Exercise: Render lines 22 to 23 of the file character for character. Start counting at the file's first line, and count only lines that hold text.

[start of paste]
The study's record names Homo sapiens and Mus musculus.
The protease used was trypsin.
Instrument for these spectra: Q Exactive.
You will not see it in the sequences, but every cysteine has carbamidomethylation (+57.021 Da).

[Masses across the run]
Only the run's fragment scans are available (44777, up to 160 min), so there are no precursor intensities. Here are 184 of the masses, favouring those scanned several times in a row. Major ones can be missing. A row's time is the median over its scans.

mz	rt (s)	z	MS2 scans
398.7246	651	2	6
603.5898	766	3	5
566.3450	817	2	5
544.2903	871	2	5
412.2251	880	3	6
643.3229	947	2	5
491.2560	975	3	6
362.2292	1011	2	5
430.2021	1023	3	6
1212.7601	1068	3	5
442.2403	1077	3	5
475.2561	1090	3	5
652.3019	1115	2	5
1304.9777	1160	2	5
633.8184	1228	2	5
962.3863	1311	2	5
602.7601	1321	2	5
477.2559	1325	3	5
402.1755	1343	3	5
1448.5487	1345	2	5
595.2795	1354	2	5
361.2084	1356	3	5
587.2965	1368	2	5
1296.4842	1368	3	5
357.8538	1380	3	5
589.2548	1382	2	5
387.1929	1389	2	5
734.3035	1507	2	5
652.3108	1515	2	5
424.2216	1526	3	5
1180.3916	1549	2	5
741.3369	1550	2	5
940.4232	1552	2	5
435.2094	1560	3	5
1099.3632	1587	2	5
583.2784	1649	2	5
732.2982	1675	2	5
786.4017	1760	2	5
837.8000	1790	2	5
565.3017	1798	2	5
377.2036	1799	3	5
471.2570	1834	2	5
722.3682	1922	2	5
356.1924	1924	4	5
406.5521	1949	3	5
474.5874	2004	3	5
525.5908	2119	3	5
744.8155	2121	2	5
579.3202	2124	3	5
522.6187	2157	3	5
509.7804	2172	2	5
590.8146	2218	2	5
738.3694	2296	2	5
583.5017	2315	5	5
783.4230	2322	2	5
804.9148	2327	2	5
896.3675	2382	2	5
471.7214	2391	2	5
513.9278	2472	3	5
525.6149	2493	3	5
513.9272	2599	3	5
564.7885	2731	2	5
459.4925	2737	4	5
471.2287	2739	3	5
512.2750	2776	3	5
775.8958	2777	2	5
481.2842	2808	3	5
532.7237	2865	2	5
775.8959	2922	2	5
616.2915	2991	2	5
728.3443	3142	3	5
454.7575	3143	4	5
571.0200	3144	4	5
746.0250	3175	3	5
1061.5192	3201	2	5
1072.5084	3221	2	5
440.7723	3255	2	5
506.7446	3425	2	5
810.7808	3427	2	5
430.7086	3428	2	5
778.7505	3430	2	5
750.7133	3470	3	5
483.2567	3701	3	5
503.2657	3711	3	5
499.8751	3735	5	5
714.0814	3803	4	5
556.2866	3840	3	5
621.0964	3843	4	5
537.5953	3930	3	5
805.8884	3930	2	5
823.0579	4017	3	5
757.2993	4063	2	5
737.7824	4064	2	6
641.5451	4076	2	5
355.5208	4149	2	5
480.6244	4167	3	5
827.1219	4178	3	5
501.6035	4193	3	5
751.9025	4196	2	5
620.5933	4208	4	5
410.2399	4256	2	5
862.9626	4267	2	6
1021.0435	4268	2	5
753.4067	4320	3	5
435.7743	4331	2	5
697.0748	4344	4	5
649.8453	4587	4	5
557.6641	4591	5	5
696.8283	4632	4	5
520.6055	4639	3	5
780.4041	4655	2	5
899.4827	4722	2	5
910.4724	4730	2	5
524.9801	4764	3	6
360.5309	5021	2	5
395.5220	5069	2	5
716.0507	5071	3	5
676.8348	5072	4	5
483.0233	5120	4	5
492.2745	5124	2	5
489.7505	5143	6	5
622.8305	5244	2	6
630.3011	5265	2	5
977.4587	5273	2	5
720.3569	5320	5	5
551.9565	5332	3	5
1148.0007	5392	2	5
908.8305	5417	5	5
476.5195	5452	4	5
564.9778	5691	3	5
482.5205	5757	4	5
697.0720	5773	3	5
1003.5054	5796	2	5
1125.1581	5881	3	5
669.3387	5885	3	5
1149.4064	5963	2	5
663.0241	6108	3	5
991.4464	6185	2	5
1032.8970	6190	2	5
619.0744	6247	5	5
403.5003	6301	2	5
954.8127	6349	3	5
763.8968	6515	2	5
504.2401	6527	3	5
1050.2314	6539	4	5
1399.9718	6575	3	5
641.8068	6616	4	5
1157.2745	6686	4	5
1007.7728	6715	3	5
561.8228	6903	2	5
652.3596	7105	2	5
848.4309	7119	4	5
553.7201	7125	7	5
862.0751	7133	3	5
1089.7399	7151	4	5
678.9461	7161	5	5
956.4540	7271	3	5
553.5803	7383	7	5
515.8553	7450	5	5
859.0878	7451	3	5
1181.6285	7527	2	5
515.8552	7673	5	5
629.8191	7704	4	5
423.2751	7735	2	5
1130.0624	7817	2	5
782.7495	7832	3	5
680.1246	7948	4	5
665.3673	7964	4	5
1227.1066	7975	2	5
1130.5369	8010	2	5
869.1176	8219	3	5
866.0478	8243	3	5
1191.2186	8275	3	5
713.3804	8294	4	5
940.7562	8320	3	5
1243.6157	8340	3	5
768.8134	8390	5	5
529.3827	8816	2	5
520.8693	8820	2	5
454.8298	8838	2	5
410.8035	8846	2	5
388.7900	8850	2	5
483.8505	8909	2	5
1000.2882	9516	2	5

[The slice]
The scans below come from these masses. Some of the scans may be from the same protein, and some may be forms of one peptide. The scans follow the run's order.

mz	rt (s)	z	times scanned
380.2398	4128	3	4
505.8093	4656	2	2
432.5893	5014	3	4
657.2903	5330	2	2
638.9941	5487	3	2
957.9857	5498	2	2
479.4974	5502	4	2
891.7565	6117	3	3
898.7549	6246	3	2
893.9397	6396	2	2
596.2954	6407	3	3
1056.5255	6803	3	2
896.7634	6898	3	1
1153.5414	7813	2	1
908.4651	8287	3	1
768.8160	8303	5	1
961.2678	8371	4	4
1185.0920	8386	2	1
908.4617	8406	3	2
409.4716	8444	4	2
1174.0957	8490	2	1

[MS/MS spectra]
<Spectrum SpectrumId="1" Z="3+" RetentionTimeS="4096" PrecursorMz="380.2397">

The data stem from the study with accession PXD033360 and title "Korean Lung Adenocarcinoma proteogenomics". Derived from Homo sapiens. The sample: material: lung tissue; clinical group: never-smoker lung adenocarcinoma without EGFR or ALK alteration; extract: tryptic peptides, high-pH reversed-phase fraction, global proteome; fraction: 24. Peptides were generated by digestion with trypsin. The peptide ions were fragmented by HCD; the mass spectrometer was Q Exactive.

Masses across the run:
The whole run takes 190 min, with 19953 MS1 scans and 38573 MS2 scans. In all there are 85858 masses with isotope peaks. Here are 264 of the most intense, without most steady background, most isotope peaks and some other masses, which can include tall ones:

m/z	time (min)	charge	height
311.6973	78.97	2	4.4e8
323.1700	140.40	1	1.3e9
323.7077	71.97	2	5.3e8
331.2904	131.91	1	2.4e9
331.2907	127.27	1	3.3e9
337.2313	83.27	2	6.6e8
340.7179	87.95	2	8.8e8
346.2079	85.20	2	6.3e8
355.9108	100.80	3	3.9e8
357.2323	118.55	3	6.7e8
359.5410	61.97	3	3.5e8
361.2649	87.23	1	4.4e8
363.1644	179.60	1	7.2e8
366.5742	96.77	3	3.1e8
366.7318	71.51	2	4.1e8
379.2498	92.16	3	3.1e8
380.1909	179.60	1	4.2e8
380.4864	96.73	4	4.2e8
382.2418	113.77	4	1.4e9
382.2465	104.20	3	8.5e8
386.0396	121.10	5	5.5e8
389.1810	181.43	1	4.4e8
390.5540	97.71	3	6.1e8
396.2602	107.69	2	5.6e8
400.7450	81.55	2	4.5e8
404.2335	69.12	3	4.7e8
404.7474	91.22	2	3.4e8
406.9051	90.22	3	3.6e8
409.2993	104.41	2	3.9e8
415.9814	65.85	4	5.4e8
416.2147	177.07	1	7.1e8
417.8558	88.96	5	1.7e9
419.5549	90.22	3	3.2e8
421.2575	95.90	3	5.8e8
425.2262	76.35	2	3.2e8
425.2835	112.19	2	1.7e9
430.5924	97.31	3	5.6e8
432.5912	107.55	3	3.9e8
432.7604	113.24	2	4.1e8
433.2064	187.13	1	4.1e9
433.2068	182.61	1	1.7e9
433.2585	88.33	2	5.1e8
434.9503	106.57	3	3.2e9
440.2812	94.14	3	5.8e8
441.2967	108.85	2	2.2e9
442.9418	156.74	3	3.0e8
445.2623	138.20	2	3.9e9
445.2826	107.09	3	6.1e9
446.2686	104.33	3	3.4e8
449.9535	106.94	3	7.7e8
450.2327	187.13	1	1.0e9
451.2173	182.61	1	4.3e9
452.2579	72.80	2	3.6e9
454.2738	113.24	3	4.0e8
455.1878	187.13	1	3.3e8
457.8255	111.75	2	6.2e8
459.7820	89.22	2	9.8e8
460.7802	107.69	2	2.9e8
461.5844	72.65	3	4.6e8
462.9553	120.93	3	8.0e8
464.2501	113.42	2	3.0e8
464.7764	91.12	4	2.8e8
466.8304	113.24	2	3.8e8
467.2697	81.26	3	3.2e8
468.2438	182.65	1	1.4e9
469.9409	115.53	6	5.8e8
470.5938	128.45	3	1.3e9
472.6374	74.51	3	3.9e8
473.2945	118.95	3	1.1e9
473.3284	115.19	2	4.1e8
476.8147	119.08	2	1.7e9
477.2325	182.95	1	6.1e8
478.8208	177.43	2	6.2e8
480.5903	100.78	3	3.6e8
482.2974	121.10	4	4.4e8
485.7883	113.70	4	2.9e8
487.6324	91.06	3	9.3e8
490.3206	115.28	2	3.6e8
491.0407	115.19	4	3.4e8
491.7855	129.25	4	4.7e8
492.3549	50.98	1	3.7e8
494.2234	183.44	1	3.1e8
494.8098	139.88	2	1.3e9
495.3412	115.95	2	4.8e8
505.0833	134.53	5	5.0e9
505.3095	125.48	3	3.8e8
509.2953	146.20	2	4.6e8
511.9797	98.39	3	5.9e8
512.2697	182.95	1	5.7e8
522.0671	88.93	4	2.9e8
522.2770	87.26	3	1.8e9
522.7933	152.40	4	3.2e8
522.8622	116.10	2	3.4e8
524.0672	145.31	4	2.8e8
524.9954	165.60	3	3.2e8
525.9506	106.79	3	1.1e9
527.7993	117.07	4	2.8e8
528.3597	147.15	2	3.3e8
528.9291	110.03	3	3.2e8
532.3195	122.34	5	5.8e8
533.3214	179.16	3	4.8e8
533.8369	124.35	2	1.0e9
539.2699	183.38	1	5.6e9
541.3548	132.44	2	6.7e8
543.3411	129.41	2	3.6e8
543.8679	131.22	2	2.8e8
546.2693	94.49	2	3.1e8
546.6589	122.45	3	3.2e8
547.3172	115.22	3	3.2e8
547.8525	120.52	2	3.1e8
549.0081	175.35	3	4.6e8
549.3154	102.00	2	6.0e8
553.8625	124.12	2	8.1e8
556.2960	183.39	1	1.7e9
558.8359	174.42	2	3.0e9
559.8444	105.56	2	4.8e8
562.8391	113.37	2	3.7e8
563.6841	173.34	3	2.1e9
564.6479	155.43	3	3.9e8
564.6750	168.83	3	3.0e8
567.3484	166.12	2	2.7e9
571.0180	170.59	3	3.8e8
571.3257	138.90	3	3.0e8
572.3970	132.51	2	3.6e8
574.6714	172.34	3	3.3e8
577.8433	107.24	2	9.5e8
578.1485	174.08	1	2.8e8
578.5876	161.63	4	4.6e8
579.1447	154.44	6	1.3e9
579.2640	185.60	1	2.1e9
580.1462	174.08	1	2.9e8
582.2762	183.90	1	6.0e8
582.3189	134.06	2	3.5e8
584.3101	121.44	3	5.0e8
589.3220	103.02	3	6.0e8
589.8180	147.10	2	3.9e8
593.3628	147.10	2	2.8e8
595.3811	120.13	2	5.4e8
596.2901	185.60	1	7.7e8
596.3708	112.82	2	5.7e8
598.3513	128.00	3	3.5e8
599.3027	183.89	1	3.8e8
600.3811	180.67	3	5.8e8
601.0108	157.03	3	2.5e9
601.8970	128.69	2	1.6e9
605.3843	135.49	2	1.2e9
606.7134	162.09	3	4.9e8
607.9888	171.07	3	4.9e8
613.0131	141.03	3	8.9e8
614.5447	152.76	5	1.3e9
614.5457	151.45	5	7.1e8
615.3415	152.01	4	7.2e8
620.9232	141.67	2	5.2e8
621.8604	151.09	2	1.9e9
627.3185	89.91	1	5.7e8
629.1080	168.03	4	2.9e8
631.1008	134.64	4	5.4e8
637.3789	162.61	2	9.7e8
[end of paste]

633.8184	1228	2	5
962.3863	1311	2	5